Why can't anything travel faster than the speed of light? Do black holes really suck? And why is the universe expanding?
These are just a few of the questions author and astrophysicist Jeffrey Bennett answers in his new book, "What is Relativity" (Columbia University Press, 2014).
On the 100th anniversary of Albert Einstein's general theory of relativity, Bennett's book seeks to explain both special and general relativity in a form that a nonexpert could understand. [Book Excerpt: "What is Relativity"]
"There are a lot of good books about relativity, but most have been targeted at a high level of understanding," Bennett told Space.com. He wanted to provide an introduction to the ideas that even a smart middle schooler could understand.
Nothing faster than light
Bennett defines relativity as a modern scientific explanation of space, time, gravity and the universe. Albert Einstein discovered two things: The laws of nature are the same for everyone, and the speed of light is the same for everyone. Einstein discovered special relativity first in 1905, but special relativity is just a special case of general relativity that doesn't involve gravity.
Einstein realized that the speed of light is a constant 186,000 miles/second (300,000 kilometers/second), and that nothing could exceed it. Imagine a person traveling on a spaceship with headlights. The light from the headlights would travel at the same speed whether the ship were stopped or moving, so to an observer, the ship would have to be traveling more slowly than light, Bennett explained.
Journey to a black hole
In his book, Bennett takes readers on a journey to a black hole. Common sense holds that if the sun were to suddenly be replaced by a black hole, it would suck up the Earth and the other planets. Not so, Bennett said.
Because the nearest black hole is so far away, a person would have to travel at close to the speed of light to get there within his or her lifetime. At that speed, all sorts of weird effects come into play. For example, people on Earth would experience more time passing during the journey than the traveler would, a phenomenon called time dilation. Special relativity shows that everyone on Earth would be much older than the traveler when he or she returned.
Once the traveler reaches the black hole, rather than being sucked in, the traveler would simply go into orbit around it (unless he or she were aimed almost directly at it). A black hole has gravity just like any other object. But very close to the black hole, gravity gets really bizarre. If you dropped a clock into a black hole, for instance, it would show time passing more slowly, and light from the clock would appear more reddish. Light is a wave that vibrates at a certain frequency, and red light has a lower frequency than blue light. Since the clock's time appears to run slow, its light also has a lower frequency.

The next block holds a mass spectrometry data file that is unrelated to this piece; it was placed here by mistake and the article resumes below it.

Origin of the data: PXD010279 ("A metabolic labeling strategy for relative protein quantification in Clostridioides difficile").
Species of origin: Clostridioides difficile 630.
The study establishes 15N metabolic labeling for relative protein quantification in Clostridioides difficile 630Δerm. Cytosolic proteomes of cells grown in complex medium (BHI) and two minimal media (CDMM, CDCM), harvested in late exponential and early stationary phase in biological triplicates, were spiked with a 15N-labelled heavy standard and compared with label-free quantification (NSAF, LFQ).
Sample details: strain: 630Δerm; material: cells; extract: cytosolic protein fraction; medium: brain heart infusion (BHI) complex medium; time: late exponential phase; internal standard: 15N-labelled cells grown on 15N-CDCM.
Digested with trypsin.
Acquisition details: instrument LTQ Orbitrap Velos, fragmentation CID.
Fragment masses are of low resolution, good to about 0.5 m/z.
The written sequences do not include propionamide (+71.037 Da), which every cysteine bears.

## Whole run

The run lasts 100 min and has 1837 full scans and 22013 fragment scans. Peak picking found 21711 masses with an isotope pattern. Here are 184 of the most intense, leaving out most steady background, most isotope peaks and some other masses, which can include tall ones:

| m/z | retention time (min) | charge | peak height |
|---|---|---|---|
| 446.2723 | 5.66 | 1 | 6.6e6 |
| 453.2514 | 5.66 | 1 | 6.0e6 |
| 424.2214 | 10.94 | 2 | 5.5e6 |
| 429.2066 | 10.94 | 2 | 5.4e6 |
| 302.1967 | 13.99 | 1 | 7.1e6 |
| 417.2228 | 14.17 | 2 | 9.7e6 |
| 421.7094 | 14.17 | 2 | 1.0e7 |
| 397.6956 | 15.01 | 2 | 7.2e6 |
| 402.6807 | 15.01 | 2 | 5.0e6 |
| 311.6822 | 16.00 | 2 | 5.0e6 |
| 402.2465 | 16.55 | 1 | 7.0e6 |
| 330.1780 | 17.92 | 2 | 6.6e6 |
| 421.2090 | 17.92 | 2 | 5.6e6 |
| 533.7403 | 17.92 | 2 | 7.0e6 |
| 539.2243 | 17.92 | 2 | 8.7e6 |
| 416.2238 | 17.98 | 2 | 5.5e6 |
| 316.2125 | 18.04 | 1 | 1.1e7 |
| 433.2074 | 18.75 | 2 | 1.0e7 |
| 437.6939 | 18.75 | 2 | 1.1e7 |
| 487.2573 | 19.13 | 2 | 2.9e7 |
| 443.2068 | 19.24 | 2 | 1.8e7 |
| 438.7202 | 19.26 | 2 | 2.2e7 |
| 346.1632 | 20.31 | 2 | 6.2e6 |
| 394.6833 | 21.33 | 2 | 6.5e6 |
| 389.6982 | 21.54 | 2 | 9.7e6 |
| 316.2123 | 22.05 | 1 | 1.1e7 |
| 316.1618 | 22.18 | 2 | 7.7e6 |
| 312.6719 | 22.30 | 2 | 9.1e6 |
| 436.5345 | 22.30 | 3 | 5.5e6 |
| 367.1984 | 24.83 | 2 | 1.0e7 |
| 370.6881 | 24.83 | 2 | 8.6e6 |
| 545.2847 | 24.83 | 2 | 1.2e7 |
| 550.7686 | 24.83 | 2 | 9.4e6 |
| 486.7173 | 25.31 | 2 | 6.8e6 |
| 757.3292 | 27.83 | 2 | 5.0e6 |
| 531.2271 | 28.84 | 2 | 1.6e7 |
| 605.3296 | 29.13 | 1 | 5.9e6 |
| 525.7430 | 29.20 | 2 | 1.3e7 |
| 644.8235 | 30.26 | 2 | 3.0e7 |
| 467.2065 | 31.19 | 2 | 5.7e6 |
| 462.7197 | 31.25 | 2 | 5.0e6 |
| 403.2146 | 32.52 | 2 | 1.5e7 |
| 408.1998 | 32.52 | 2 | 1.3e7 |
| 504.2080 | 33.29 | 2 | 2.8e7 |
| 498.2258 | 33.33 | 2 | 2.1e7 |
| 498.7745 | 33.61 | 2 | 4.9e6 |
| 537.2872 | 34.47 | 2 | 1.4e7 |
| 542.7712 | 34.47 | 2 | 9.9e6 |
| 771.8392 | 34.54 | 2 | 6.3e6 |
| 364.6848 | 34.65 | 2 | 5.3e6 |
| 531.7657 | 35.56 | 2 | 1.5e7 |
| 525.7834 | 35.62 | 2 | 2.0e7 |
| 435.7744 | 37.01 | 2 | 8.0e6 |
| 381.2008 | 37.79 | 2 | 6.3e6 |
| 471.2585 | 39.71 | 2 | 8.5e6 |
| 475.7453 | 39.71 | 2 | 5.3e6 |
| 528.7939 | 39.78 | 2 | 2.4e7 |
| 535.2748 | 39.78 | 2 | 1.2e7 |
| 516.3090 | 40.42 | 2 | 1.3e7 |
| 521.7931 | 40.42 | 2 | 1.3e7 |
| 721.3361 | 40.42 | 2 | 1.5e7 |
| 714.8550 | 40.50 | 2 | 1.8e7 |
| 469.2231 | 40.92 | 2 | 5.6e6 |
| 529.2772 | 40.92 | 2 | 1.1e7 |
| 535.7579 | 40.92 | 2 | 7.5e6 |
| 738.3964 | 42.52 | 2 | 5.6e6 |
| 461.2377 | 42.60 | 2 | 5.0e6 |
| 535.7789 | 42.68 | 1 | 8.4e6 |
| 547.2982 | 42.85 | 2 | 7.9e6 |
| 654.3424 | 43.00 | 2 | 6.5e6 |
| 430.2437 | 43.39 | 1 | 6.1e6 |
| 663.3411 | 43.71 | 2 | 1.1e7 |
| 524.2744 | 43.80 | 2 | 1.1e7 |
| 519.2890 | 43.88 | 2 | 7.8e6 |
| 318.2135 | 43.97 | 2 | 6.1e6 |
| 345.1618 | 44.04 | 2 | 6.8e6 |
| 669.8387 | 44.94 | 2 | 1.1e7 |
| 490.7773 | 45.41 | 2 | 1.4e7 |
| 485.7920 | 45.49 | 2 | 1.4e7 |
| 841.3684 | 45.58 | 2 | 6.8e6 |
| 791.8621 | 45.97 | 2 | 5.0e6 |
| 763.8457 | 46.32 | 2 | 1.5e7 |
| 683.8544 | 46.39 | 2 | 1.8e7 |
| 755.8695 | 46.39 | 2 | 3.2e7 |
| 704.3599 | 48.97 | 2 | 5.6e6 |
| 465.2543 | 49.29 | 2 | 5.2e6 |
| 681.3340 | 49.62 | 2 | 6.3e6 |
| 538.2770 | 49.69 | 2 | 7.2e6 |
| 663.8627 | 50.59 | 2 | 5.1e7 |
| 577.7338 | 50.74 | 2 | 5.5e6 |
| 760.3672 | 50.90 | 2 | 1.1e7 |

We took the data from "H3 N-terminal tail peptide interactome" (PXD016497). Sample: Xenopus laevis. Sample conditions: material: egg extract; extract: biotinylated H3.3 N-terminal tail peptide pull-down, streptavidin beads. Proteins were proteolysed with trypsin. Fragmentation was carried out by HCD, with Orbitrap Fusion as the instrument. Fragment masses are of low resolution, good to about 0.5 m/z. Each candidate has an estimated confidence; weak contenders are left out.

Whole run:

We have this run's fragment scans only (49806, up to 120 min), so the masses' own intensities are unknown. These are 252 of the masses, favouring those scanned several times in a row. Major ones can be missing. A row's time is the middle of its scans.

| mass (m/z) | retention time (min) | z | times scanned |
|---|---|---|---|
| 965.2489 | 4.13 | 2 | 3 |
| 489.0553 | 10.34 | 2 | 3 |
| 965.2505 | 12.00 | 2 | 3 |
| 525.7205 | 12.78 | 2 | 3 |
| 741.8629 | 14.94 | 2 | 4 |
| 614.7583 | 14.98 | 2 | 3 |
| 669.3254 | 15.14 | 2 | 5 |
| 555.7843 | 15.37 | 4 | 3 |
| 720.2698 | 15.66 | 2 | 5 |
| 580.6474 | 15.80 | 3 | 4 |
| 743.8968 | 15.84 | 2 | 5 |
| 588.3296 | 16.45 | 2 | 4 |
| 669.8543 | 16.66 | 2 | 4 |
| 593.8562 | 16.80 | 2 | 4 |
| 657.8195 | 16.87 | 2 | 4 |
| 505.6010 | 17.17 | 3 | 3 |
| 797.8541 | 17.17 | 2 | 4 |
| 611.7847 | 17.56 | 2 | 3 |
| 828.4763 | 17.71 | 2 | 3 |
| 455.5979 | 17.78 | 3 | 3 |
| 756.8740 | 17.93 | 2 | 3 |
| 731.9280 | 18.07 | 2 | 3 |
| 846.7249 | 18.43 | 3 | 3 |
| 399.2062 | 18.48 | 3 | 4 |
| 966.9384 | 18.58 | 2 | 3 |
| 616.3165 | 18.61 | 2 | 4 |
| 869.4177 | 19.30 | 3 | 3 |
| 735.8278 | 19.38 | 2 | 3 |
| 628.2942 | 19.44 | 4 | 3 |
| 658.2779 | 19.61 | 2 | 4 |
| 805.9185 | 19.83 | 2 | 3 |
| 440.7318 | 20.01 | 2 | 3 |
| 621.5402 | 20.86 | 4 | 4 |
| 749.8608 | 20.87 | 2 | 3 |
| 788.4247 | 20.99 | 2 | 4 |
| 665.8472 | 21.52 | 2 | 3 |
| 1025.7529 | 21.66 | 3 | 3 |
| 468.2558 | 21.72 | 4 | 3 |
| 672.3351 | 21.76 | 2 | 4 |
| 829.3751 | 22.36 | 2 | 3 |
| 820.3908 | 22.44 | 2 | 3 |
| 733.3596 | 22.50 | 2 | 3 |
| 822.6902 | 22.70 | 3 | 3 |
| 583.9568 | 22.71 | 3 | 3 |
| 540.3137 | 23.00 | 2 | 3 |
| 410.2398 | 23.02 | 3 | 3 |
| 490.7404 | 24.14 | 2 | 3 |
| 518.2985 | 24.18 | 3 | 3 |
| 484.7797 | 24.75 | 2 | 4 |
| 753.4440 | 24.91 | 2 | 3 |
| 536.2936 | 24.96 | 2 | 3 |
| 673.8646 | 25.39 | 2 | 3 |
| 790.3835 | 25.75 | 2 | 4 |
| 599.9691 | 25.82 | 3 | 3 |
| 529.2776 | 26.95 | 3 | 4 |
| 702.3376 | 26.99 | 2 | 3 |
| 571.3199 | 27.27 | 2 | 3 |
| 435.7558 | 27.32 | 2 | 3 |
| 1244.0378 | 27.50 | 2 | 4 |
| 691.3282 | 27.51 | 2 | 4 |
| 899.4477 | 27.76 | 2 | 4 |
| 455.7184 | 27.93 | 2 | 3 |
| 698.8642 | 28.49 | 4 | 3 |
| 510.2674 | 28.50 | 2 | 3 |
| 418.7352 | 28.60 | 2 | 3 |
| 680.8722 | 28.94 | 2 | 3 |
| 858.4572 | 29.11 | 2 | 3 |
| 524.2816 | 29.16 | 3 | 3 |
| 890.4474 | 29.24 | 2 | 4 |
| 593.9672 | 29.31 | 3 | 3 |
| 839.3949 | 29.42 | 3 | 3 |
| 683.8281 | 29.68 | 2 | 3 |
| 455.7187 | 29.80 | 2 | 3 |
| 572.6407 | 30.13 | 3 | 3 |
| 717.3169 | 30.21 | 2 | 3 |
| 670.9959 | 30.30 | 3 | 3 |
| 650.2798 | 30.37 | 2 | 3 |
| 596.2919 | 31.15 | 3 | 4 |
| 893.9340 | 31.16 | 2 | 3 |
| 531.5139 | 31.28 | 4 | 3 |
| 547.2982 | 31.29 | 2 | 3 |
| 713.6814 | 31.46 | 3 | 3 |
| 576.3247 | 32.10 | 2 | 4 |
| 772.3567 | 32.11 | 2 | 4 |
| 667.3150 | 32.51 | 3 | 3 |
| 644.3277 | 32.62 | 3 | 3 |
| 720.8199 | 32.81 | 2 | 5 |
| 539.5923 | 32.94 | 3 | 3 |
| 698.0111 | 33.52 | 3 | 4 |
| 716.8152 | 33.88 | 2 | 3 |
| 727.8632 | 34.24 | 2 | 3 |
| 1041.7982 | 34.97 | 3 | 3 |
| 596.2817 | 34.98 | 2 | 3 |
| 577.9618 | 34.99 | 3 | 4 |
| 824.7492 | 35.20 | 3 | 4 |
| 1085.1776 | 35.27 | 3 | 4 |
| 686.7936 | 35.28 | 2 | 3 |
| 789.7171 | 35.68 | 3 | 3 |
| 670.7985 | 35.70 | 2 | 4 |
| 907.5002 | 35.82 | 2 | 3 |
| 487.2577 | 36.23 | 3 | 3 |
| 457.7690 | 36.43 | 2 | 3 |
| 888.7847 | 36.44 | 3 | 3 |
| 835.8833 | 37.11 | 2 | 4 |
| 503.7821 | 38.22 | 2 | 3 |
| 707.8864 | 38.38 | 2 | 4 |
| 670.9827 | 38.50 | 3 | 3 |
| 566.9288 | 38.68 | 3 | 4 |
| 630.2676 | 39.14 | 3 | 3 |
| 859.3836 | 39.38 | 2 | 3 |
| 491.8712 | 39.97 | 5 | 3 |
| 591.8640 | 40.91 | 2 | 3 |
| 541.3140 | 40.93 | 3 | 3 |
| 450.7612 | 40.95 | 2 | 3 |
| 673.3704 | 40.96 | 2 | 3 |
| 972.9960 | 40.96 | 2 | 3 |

Now imagine there's a second traveler who jumps out of the ship and falls into the black hole. From his perspective, he would fall faster and faster until he reached oblivion. But from the perspective of the other traveler, the falling traveler would take forever to reach the black hole's event horizon, the point at which nothing (not even light) can escape. These effects, known as gravitational time dilation, can be explained by Einstein's theory of general relativity.
Relativity in daily life
Relativity seems strange, because it goes against common sense. But in fact, the effects of relativity are always present; they just aren't noticeable except at extreme speeds and extreme gravity, Bennett said. Relativity is critical to everything from how the sun shines to how GPS works. "Relativity is in everything we do in our lives," he said.
Einstein's theories yielded the famous equation E=mc2, which shows how mass (m) can be converted into energy (E). For example, nuclear fusion in the sun's core converts hydrogen into helium, giving off sunlight.
GPS satellites orbit the Earth fast enough and far enough away for time dilation due to both special and general relativity to come into play. In order to work accurately, GPS must correct for these effects.
Bennett hopes his book will convince readers that anyone can understand relativity, even without a background in physics.
"Relativity has a reputation for being hard, but I don’t think this book is hard," he said.